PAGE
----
The nascent WebRTC standard for video communications on the Web has become a technology battleground pitting Google against Nokia.
The reason for a war not just of words but also of actions is a lowly technology called a codec, which compresses video for efficient networking and compact storage. Google wants the Net to embrace its royalty-free, open-source VP8 codec, but Nokia is trying to quash VP8 by refusing to license patents it says are required to use it.
Google, meanwhile, has come to the aid of Android phone maker HTC in a Nokia patent-infringement case that involves VP8.
Why the hard feelings? In a statement, Nokia said it's trying to keep Google from infringing its patents and forcing inferior, proprietary technology down the industry's throat:
Nokia believes that open and collaborative efforts for standardization are in the best interests of consumers, innovators and the industry as a whole. We are now witnessing one company attempting to force the adoption of its proprietary technology, which offers no advantages over existing, widely deployed standards such as H.264 and infringes Nokia's intellectual property. As a result, we have taken the unusual step of declaring to the Internet Engineering Task Force that we are not prepared to license any Nokia patents which may be needed to implement its RFC6386 specification for VP8, or for derivative codecs.
VP8 is an element of Google's effort to advance the Web so that people and companies do more and more with it. The more time people spend online, the more they use Google services.
VP8's main competitor today is a standard called H.264, aka AVC, that a broad coalition of companies and other organizations produce through the Moving Picture Experts Group (MPEG). They've just finished work on a sequel called HEVC/H.265 that's just now in the early stages of coming to market, but Google is working on successor called VP9.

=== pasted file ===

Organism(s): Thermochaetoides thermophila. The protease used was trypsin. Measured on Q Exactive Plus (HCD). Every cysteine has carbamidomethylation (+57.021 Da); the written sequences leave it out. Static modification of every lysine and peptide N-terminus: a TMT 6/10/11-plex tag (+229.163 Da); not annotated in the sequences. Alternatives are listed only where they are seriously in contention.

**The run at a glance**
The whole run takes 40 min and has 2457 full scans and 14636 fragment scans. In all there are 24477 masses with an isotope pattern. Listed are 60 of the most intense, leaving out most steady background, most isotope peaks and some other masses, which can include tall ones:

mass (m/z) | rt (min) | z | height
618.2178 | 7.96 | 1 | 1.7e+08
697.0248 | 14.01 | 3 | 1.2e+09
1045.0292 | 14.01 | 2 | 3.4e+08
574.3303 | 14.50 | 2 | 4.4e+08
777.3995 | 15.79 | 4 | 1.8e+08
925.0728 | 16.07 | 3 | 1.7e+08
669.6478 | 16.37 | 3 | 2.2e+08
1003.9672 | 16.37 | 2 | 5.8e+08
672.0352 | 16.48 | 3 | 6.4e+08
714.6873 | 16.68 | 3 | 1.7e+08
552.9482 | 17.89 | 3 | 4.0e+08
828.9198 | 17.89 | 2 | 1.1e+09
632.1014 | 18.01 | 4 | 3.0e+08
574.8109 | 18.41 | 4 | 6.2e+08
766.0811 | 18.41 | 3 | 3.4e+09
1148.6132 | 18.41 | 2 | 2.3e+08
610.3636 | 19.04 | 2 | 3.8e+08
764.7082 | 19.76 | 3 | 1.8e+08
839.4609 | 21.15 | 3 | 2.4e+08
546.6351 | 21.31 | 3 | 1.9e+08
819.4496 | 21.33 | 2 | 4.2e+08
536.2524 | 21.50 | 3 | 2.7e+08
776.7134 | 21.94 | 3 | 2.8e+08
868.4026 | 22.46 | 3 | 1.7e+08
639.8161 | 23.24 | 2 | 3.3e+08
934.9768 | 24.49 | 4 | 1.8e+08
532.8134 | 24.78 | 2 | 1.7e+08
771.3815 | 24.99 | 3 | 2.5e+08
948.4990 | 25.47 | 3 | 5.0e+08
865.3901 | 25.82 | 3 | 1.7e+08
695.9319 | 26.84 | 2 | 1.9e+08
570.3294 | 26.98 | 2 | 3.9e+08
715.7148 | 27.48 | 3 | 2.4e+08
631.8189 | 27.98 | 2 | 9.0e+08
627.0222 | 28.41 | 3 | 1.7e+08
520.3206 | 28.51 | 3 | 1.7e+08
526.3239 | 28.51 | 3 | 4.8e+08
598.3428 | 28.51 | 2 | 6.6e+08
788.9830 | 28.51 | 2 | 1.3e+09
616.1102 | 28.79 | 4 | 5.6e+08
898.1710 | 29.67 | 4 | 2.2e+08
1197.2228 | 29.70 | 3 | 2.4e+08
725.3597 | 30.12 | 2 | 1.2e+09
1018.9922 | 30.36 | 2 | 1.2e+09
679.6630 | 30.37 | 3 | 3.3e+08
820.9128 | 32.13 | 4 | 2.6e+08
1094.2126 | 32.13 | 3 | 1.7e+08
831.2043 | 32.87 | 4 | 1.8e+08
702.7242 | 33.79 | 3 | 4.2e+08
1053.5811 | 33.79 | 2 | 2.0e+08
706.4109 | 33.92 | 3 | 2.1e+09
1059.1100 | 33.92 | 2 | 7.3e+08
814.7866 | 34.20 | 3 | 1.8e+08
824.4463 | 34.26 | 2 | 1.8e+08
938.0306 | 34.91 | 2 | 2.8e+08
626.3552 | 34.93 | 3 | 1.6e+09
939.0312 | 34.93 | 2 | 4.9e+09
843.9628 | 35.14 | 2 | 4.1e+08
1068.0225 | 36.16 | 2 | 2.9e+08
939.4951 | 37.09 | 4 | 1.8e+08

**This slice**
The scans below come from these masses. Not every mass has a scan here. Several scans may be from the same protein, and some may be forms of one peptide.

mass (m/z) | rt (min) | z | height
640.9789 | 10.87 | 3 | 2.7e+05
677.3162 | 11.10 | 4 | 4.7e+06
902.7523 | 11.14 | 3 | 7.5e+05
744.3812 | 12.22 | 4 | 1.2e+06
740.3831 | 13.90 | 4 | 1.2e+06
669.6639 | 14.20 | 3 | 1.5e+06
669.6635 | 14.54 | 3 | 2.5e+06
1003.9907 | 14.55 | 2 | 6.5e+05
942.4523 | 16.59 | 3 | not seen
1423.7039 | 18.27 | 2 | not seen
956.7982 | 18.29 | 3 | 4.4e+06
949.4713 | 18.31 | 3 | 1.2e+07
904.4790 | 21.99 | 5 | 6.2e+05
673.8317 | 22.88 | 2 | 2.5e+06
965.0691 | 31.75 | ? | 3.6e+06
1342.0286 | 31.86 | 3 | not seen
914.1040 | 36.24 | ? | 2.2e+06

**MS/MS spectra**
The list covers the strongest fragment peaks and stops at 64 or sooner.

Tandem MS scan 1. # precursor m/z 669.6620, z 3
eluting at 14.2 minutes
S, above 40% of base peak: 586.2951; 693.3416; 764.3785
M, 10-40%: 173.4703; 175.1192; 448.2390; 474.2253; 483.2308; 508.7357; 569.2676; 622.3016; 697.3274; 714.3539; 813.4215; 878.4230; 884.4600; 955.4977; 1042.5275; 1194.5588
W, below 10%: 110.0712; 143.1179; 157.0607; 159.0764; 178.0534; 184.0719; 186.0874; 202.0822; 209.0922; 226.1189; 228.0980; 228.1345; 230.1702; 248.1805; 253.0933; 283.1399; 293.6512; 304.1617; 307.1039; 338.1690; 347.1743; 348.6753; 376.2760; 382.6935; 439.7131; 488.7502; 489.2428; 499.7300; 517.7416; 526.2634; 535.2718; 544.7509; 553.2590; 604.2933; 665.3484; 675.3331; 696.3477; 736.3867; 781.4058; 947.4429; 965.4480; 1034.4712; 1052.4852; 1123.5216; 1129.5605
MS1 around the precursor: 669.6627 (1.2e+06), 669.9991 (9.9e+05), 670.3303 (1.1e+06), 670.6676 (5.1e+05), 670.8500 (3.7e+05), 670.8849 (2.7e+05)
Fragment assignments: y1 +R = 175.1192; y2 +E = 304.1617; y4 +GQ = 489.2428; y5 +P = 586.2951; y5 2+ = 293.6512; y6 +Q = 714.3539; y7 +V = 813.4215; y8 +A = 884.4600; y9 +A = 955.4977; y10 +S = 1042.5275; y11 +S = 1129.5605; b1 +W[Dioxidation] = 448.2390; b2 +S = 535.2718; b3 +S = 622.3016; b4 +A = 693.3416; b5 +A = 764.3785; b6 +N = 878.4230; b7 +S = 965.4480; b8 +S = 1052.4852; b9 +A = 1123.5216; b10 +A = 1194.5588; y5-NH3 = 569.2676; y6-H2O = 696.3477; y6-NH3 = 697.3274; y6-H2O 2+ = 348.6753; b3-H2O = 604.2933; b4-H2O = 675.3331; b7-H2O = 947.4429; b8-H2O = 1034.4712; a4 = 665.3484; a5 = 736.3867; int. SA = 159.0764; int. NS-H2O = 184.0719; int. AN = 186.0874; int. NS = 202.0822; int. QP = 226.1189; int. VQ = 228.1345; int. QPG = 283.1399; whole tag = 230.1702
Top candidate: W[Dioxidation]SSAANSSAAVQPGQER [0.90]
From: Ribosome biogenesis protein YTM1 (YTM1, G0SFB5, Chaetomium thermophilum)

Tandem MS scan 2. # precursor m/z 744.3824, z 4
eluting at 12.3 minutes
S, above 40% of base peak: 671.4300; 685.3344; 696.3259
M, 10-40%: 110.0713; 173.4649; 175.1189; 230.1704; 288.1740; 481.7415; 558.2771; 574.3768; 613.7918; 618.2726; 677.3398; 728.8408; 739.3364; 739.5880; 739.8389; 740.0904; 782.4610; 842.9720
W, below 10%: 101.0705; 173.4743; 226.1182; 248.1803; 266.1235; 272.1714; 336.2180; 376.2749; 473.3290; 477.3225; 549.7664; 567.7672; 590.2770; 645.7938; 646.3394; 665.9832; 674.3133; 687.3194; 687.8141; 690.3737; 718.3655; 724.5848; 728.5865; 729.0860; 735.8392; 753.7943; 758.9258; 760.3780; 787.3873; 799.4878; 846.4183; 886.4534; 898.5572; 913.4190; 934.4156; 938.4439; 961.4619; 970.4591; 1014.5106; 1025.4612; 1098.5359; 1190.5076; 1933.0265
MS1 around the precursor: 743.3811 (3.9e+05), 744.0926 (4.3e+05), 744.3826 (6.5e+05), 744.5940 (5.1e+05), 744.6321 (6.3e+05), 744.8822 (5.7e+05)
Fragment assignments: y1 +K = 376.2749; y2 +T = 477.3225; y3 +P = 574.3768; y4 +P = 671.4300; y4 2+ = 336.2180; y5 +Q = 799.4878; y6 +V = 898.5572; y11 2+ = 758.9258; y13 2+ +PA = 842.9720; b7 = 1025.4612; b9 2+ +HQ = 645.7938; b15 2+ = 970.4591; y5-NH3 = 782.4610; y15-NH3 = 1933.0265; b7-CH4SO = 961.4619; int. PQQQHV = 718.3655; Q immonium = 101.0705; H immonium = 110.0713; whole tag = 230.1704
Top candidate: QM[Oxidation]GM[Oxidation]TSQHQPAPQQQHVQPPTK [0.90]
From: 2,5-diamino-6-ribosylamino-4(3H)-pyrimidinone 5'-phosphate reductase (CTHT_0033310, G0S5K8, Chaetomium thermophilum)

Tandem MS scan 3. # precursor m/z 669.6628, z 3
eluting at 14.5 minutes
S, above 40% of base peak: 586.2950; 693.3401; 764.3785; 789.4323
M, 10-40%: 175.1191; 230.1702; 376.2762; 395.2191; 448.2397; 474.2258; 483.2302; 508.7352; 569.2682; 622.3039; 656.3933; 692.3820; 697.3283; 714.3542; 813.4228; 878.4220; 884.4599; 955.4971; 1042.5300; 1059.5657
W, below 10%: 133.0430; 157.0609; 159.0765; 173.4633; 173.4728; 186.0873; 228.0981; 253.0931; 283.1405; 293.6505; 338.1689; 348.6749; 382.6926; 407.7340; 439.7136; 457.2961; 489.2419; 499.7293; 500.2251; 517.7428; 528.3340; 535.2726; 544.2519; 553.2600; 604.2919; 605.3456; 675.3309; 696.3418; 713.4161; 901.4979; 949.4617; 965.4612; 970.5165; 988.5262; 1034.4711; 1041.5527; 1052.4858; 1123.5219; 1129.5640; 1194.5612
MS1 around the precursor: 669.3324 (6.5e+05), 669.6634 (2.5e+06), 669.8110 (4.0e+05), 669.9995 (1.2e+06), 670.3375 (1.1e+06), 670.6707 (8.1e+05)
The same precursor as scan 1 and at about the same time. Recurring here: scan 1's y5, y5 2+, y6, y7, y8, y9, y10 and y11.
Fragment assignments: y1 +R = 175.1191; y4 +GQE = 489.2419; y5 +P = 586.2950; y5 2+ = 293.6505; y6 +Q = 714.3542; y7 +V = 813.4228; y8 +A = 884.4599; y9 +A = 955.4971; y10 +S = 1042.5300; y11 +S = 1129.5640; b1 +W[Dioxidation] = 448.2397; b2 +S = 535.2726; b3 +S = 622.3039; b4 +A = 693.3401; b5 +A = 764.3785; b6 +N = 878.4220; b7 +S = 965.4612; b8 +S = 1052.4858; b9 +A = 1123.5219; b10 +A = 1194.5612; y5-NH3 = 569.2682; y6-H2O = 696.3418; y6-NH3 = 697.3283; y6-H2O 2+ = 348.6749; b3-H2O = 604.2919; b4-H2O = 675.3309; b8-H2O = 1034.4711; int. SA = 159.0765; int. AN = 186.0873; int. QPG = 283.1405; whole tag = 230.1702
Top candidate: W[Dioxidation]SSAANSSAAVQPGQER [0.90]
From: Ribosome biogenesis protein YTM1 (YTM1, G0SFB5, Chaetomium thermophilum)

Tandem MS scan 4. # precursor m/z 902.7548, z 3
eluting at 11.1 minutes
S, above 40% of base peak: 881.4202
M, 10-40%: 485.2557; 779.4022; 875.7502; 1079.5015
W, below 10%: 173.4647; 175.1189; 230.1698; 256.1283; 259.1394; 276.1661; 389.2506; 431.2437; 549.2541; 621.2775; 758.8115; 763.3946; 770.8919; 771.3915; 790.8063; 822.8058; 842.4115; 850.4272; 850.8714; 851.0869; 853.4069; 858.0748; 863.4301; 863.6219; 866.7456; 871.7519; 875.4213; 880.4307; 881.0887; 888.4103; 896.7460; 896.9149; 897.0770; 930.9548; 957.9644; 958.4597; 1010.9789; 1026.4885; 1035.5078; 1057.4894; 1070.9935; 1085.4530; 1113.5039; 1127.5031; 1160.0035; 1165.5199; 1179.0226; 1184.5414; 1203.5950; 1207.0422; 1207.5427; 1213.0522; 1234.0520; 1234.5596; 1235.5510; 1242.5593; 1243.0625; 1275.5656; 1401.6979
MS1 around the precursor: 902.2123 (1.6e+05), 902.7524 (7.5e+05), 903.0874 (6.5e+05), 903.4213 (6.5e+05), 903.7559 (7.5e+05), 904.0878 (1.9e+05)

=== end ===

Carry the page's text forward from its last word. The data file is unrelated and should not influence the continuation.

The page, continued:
The lever Google is pushing on to try to advance VP8's fortunes is WebRTC, a new standard for setting up video and audio communications over the Web. Google, like some allies including Firefox maker Mozilla and the World Wide Web Consortium standards group, wants a royalty-free video codec for the Web so that programmers can use it as easily as they do JPEG and PNG for graphics today. Google and its allies want VP8 specified as a mandatory-to-implement codec for WebRTC.
Google has spent millions of dollars pursuing its royalty-free video dream -- first through the $123 million acquisition of VP8 developer On2 Technologies, then through sustained development and promotion of the technology, and now through legal means. Earlier this month, Google announced a deal with MPEG LA, which licenses pools of patents used for various video codecs, that resolved patent infringement objections raised by 11 companies through MPEG LA. Nokia is not part of the deal.
And Google is helping defend VP8 elsewhere -- including Nokia's patent lawsuit against Android phone maker HTC, which includes VP8 in its infringement claims. According to a Google statement:
The amazing innovation we see on the Web is made possible by open, community-developed technologies, and VP8 brings those principles to video. Our agreement to clear rights with MPEG LA and our intervention in Nokia's lawsuit against HTC over VP8 demonstrate our strong support for the standard.
The rhetoric from each side can exaggerate the opposition's shortcomings.
H.264 is hardly closed, given that anyone can license it and that a broad range of interested parties develop it collaboratively. And VP8 is not entirely open, since at least today Google controls it. But others are involved in VP8, too, and Google is supporting an effort to standardize VP8 through MPEG as the new Internet Video Codec. At the same time, it's hard to say VP8 "offers no advantages" over H.264, given the expense of royalty payments for that technology.
What remains to be seen is whether one or both companies will yield, perhaps nudged by unfavorable court verdicts or lucrative licensing payments. Nokia may say now it won't license its patents under any terms, but money and litigation have been known to change corporate priorities.